Dried chili peppers

While using a dehydrator is probably the easiest way to dry peppers, there are a couple of alternatives if you don't own this handy appliance. Both processes take time.

The Natural Method

There's a very hands-off way to dry homegrown peppers, but it takes quite a long time. Cut the stem of the plant and hang the whole thing in a cool, dark place, like a garage or basement, through the winter months. In a few months, the peppers will be dried.

You can dry store-bought peppers in this way, too. Just thread the pepper stems together with a needle and string and hang them as you would hang peppers from a plant.

Oven Drying Method

A quicker way to dry peppers is to put them in an oven; this is similar to using a dehydrator.

Set the oven to the lowest setting possible. Arrange the peppers in a single layer on a baking sheet. If you want the peppers to dehydrate more quickly, or if they're relatively large, cut them in half and lay them cut side down. Put the peppers in the oven and leave the door open a few inches so that air can circulate through the oven. (If using a convection oven, there's no need to leave the oven door open.)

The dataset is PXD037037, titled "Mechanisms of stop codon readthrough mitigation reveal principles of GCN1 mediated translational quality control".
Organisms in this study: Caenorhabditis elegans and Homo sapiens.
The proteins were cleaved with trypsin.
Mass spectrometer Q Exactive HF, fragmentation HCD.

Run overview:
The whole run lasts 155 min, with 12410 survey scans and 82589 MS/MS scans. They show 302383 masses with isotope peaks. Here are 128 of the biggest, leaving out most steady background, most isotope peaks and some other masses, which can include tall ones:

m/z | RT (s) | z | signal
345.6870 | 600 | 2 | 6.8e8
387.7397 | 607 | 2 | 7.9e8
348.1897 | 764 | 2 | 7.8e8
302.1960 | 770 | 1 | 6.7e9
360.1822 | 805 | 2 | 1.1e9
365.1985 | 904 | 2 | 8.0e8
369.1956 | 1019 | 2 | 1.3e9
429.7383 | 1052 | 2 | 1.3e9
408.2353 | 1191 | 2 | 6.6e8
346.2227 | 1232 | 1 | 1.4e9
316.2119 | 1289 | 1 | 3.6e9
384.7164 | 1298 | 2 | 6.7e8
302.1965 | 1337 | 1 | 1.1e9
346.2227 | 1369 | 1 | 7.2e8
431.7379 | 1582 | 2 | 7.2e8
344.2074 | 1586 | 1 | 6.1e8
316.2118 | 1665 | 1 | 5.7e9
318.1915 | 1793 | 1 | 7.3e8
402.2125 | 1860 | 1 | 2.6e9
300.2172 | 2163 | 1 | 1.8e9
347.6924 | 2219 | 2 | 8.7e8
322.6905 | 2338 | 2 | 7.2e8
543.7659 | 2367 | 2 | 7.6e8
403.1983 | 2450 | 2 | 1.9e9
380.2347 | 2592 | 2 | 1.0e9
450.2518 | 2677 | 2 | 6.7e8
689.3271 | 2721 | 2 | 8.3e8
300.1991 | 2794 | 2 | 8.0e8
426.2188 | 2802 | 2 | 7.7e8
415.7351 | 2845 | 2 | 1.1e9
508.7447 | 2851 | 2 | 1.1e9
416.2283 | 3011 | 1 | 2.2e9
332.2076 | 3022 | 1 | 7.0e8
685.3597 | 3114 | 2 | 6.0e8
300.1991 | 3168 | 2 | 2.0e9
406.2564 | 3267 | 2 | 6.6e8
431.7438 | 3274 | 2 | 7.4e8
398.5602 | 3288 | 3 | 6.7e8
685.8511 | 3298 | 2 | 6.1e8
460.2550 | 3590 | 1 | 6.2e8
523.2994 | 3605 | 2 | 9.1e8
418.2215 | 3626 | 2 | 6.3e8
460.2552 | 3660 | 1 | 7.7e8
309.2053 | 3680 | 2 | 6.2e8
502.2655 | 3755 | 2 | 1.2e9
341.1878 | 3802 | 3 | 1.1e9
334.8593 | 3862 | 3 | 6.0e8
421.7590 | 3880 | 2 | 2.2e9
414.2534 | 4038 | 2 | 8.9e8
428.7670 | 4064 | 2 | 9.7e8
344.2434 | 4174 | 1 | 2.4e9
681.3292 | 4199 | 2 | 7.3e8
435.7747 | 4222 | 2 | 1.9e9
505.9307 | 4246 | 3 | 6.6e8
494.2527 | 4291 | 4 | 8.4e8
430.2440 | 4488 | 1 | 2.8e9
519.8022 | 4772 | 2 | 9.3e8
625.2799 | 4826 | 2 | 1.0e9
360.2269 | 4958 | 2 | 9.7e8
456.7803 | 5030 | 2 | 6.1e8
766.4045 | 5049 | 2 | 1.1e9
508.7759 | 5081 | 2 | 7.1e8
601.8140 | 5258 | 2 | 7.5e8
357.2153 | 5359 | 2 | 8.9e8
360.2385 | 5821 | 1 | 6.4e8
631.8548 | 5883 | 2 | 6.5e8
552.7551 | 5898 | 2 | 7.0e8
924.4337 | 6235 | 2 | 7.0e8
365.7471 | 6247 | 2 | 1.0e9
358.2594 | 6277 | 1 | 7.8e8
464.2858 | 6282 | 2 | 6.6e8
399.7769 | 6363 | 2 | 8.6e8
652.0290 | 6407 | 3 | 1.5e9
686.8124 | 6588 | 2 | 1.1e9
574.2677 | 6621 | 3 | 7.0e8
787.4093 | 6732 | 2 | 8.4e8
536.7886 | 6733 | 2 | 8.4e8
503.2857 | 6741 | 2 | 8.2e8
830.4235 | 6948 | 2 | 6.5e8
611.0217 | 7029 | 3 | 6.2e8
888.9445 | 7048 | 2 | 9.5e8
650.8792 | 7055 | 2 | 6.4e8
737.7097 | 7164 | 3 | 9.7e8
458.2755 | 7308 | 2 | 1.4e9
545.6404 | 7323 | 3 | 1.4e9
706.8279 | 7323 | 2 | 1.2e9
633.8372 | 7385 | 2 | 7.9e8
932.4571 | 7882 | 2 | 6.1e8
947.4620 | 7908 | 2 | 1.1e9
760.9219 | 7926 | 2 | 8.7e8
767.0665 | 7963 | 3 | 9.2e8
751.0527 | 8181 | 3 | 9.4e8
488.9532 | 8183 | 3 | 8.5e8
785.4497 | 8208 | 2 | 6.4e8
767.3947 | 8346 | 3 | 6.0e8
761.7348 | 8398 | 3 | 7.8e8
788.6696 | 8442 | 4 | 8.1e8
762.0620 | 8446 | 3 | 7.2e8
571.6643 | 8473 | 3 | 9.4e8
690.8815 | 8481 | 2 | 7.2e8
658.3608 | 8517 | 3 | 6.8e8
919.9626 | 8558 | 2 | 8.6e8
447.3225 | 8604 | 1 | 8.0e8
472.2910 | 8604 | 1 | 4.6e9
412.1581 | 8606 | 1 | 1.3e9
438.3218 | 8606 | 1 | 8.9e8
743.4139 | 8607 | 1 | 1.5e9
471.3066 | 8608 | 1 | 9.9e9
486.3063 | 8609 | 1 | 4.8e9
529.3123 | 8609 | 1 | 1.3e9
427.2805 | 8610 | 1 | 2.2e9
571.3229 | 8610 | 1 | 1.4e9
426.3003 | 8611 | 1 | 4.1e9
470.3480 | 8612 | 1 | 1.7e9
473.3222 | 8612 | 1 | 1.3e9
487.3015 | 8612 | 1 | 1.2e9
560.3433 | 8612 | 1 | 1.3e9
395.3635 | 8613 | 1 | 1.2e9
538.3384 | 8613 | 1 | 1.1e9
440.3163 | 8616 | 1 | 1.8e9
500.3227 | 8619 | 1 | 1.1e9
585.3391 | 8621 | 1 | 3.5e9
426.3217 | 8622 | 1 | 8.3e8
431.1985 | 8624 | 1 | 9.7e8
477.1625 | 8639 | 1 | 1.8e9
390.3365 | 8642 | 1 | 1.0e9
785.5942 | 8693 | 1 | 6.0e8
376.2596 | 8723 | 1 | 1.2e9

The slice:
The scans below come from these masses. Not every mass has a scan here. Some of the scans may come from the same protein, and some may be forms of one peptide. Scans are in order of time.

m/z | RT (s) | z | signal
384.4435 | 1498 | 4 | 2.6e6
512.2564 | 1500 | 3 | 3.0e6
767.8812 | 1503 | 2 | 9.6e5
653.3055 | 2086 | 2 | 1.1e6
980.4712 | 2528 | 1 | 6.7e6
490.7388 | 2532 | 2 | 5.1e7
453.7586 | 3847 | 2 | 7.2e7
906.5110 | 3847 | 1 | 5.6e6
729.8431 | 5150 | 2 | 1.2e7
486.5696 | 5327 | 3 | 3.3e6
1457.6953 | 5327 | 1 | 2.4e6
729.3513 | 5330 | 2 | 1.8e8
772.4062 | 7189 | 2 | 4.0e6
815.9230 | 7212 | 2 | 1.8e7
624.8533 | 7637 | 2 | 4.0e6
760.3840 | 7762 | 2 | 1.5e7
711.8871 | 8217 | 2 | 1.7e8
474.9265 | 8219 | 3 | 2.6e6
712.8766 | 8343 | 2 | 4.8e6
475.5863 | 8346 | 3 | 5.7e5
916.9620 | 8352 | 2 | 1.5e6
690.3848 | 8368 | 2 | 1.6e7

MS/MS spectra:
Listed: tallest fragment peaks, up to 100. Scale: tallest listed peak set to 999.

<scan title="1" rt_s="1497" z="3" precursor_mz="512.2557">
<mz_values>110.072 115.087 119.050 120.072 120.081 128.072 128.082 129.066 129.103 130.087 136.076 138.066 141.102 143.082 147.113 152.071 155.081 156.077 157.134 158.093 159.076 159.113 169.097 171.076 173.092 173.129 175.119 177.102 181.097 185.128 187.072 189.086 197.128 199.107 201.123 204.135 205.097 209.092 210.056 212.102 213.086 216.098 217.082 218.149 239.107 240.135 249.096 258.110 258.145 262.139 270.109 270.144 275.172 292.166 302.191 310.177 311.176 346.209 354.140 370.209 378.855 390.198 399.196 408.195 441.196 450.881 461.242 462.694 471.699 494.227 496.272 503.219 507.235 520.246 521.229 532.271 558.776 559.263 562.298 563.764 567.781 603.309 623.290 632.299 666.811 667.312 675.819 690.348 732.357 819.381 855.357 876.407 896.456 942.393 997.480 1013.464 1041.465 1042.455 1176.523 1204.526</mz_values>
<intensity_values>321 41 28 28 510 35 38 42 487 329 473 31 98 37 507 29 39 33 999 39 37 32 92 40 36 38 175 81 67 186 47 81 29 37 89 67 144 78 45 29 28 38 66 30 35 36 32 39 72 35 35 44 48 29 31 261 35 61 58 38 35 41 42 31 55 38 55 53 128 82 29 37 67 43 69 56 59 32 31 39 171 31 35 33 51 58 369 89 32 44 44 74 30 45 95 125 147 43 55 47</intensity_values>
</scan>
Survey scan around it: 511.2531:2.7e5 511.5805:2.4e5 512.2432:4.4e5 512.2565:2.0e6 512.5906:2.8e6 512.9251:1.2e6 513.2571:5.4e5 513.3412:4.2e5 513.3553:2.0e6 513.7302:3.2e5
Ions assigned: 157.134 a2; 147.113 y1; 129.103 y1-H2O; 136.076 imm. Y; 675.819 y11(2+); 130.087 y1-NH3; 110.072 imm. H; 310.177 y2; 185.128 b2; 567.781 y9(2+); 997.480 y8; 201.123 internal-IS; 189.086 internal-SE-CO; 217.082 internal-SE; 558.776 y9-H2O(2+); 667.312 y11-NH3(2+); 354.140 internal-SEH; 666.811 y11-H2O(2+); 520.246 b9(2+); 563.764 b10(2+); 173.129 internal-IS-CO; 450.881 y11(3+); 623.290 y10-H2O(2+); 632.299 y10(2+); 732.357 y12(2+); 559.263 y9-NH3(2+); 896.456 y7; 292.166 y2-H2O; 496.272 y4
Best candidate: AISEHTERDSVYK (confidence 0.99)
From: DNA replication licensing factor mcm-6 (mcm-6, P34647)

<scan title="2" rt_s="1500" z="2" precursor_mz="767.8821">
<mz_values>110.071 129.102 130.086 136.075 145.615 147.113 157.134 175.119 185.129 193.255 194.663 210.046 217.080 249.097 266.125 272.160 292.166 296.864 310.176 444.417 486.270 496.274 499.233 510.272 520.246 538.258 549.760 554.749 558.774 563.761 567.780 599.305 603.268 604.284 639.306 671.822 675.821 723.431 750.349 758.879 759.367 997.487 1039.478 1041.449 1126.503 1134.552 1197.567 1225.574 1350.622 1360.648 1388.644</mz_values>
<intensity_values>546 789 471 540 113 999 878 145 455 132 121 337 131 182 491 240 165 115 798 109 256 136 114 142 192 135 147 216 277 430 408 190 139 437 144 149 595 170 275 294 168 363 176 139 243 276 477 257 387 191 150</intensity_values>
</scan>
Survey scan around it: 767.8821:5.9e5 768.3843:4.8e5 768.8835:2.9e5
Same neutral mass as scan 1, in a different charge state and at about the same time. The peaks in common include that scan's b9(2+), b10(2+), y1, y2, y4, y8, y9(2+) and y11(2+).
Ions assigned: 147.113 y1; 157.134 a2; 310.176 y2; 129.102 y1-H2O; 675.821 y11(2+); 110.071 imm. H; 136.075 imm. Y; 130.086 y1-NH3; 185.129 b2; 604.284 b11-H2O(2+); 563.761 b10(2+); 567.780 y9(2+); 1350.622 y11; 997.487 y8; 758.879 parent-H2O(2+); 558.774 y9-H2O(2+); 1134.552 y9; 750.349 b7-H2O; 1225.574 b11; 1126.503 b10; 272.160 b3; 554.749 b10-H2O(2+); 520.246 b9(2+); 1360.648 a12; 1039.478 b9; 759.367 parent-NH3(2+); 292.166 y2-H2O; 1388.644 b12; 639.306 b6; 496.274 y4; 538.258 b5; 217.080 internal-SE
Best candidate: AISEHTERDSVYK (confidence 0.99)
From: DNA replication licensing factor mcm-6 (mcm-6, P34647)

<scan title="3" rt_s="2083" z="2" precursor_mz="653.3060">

Leave them in for several hours or even days, depending on the type of pepper. Peppers that have thicker skins, like serranos and especially jalapenos and habaneros, take a few days. Peppers with thinner skins, like tabasco and cayenne peppers, take only a few hours.

Check them after an hour and then once an hour when you can to make sure the temperature isn't too high. You'll know if the temperature is too high if the peppers start to get soft or blackened, which means they're cooking instead of drying; you do not want this. If the oven temperature doesn't get low enough to prevent this, the oven method may not work for you, and you're better off going the natural route.